Cellular 'cannibalism' may be fundamental to development across evolution

In living beings, from roundworms to humans, some cells may ball up unwanted contents on their surfaces for other cells to "eat." This is the finding of a study led by researchers at NYU Langone Medical Center and published online November 14 in Nature Cell Biology.

The results raise the possibility that cellular cannibalism may be more widespread than once thought, and may even shed light on certain brain disorders.

The work was done in the worm species C. elegans, which is famous for its role in past discoveries of vital mechanisms also at work in . Specifically, the study found that, as an embryo develops into a worm, cells that pass on genes to the next generation ( or PGCs) form outer lobes, or "balls," that are digested by that form the worm's gut.

By forming lobes destined to be clipped off and digested, germ cells may be discarding large amounts of material that would otherwise interfere with reproduction, say the study authors.

"These findings define a new way in which cells dramatically change their contents via cannibalism, and, in doing so, may reveal a new set of genetic causes for diseases when this mechanism goes awry," says Jeremy Nance, PhD, associate professor in the Department of Cell Biology at NYU Langone.

The study poses the question of whether this ability to quickly edit cell contents is vital to the function of many cell types in many organisms, including humans. A 2012 paper led by a separate research team, for instance, proposed that in the brain prune nerve connections by "eating" bulbs on nearby nerve cell extensions to edit brain circuitry. Some experts have asked whether some forms of autism may be caused by faulty cellular cannibalism. If these mechanisms exist, how widespread are they?

Traveling Partners

In worms, as in humans, certain cells in a portion of the embryo, called the endoderm, migrate and become the cells that form the gut. In both species, cells that go on to form the sexual organs, and the cells that will become sperm and eggs, migrate alongside pre-gut cells to end up in their final location at the bottom of the gut.

It was while studying this partnership between co-migrating cell types that the research team first observed one cell type eating part of another. Researchers also found that the lobes put forth for removal by PGCs contained large numbers of mitochondria, the cell powerhouses that convert blood sugar into molecules that serve as cellular energy currency.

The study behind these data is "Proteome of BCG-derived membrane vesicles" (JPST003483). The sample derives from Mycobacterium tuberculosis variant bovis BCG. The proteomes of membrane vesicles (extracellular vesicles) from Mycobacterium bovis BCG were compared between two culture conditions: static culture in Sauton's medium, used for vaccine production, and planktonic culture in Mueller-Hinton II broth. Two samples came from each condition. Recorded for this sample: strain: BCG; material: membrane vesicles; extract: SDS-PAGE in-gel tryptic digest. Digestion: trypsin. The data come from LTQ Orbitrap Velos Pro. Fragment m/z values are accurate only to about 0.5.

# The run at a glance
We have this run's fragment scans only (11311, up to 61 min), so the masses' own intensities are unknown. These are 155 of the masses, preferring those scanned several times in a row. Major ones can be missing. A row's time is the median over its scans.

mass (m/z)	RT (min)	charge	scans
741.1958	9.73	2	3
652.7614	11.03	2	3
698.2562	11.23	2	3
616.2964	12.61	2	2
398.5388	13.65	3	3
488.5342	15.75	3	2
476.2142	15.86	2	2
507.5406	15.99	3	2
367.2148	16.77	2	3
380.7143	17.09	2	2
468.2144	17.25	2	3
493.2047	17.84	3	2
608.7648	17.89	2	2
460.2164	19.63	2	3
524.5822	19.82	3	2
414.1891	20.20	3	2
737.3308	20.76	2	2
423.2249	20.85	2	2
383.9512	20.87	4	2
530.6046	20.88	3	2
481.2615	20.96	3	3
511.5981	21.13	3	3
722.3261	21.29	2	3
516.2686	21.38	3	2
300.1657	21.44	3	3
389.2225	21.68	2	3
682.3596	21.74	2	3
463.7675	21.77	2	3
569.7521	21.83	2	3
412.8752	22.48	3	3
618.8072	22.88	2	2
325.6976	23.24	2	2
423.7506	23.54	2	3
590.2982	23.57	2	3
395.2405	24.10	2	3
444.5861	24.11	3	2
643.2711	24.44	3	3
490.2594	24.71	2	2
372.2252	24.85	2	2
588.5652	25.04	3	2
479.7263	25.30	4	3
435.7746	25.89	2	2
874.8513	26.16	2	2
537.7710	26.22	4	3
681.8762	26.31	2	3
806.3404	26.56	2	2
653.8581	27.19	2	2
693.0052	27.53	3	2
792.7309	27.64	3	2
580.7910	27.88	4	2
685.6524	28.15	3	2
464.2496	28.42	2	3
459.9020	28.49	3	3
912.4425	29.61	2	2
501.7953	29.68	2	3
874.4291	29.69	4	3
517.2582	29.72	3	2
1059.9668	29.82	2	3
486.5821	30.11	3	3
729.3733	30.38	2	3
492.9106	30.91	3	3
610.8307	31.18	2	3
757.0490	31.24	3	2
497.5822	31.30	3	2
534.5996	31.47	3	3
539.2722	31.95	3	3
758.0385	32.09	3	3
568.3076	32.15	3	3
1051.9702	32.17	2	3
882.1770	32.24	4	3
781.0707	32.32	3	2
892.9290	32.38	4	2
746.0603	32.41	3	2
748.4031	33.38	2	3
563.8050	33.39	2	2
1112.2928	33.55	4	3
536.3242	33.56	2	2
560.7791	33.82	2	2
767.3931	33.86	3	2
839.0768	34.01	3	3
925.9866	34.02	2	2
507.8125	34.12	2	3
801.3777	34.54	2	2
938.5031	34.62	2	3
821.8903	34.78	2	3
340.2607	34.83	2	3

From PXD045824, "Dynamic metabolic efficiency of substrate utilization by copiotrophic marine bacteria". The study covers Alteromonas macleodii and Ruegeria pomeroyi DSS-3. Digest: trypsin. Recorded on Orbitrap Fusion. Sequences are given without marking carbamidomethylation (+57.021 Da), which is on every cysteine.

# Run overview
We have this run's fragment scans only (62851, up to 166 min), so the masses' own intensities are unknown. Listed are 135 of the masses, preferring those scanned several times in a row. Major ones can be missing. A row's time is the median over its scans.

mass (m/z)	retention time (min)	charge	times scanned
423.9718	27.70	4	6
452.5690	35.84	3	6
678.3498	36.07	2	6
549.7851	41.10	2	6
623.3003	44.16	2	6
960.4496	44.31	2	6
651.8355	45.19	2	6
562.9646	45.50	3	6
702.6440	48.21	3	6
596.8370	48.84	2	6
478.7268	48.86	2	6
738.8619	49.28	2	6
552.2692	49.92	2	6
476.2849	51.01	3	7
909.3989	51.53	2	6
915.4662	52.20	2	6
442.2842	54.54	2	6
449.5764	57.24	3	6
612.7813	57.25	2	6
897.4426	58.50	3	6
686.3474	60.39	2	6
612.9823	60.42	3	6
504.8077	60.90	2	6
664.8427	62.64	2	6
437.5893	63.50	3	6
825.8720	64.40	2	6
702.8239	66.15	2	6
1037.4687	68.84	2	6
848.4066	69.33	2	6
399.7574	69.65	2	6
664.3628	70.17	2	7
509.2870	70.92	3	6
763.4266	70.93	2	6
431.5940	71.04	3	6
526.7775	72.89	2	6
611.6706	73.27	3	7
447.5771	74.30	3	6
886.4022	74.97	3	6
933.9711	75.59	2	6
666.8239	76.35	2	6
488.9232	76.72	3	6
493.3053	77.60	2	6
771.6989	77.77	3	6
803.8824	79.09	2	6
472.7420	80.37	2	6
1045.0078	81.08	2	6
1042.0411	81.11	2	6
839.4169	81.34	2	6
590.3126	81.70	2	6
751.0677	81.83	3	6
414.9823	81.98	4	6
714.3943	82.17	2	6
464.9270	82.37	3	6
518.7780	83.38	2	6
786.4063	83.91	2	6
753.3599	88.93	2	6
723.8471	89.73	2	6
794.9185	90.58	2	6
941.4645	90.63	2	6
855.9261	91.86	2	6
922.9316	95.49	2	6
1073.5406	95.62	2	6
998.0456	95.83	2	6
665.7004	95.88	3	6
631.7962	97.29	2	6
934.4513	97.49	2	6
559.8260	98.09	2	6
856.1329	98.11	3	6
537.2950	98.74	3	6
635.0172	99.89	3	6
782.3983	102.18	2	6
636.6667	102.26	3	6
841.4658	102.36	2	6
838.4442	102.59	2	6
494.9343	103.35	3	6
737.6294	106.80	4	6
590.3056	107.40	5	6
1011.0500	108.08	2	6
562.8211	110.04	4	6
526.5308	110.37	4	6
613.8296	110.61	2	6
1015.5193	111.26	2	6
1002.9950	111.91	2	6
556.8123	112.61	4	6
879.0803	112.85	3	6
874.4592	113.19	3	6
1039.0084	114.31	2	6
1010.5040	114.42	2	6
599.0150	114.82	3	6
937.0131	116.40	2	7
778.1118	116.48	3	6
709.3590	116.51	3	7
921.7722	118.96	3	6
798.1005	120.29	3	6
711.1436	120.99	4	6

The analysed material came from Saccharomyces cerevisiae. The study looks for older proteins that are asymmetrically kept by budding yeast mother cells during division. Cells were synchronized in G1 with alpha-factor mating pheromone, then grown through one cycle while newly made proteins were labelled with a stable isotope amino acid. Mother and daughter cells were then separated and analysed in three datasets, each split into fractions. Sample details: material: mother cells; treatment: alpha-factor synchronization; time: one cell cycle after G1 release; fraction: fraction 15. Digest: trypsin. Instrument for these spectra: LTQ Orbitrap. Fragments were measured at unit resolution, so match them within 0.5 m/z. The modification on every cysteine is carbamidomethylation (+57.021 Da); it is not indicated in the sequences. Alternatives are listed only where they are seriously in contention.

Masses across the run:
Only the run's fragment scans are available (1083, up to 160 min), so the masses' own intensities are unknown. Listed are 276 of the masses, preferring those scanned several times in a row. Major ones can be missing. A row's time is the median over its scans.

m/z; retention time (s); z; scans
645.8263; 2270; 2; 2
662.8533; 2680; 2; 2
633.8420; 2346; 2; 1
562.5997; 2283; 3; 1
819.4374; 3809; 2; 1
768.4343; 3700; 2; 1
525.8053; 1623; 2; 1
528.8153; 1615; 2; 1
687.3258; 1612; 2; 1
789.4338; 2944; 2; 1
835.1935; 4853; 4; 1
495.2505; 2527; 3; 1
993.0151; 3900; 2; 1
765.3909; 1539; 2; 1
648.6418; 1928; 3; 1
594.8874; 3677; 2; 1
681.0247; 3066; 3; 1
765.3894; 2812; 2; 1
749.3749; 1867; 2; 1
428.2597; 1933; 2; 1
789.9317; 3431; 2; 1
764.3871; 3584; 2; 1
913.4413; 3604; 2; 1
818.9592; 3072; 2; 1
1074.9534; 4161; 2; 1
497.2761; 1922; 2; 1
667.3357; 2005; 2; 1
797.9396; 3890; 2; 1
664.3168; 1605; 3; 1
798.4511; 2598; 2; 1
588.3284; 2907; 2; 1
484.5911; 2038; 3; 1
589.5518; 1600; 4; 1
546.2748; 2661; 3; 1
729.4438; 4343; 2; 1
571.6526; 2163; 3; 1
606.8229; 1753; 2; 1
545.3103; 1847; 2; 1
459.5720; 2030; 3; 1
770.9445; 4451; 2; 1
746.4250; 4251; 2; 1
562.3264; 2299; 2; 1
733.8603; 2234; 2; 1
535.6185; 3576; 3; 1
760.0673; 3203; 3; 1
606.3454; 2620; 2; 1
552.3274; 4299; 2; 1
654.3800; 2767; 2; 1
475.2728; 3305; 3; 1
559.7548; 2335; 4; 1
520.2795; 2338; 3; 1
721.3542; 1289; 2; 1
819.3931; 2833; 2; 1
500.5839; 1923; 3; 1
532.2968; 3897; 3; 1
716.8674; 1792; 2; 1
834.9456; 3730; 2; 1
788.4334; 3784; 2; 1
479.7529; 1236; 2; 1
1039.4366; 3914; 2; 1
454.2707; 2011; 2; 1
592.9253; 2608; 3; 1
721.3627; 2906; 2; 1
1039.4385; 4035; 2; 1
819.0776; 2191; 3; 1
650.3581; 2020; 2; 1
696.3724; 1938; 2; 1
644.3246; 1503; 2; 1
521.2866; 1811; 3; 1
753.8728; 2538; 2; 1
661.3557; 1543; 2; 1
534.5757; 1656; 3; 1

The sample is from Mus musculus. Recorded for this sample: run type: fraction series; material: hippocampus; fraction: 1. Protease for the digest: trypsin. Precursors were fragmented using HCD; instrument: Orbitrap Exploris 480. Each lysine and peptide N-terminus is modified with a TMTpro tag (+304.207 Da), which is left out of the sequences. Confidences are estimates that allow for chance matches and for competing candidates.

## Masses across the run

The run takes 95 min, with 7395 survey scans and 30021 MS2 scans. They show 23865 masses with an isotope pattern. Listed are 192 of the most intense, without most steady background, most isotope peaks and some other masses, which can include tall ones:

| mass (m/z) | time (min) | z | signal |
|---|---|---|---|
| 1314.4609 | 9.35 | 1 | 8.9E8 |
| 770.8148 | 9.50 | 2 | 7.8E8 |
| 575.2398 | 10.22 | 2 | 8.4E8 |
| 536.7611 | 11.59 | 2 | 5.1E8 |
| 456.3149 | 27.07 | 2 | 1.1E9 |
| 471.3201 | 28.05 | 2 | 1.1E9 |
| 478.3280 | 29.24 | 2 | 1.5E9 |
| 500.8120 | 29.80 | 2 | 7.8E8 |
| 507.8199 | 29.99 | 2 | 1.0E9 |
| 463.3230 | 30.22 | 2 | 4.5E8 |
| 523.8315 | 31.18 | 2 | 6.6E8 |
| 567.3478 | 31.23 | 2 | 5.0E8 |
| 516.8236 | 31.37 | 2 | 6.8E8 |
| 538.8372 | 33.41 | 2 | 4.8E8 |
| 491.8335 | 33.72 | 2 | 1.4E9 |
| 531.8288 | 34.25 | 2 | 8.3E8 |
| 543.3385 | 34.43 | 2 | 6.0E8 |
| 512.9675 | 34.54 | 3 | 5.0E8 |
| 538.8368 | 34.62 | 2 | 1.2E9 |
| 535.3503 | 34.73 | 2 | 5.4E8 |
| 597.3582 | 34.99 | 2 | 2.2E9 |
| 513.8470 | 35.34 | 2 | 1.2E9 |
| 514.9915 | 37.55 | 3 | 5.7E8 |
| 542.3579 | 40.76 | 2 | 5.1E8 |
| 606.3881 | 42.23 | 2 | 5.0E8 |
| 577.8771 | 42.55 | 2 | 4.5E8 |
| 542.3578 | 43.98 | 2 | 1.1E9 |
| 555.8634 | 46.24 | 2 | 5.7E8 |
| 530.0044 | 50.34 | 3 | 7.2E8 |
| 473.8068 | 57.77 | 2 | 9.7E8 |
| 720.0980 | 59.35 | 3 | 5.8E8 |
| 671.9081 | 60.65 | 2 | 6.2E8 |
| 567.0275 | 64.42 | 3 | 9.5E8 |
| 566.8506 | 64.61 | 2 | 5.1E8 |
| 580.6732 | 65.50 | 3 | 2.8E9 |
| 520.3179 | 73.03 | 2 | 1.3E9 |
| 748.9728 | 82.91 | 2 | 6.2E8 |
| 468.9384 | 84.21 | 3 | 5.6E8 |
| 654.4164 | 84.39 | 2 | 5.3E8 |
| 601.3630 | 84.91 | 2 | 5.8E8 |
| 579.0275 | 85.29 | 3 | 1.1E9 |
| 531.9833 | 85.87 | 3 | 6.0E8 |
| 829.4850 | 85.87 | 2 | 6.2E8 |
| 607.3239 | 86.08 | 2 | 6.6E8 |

One theory for why this occurs is that mitochondria, as a side effect of making energy, also produce highly-reactive free radicals that can damage DNA in a process called oxidative stress. This is a problem for any cell, but more so for the gamete or germ cell, which carries the copy of genetic information that will serve as the template for the offspring. Any random change there could have devastating consequences, not just for one cell, but for future generations.

The study results raise the question of whether trade lower energy production, by getting rid of mitochondria via cell cannibalism, for greater DNA protection. Researchers will also seek to determine if genetic risk for some forms of sterility proceeds from the failure of cannibalistic mechanisms to protect gametes from oxidative stress.

Specifically, the research team found that lobe cannibalism is carefully choreographed by biochemical signals, with all lobes forming during the same developmental time window and bitten off in a set order. Furthermore, progenitor gamete cells in worms always form lobes full of mitochondria, but the lobes are only cut off if partnering endodermal cells are present.

Moving forward, the research team will seek to identify the signals by which PGC lobes embed specifically into endodermal cells, and those that tell endodermal to eat lobes. The work may also help the field to determine whether similar cellular remodeling events shape brain circuitry, say the authors.


Explore further

Insights into the development of sperm and egg cell precursors in the embryo

More information: Developmentally programmed germ cell remodelling by endodermal cell cannibalism, Nature Cell Biology, nature.com/articles/doi:10.1038/ncb3439
Journal information: Nature Cell Biology

Citation: Cellular 'cannibalism' may be fundamental to development across evolution (2016, November 14) retrieved 13 October 2019 from https://phys.org/news/2016-11-cellular-cannibalism-fundamental-evolution.html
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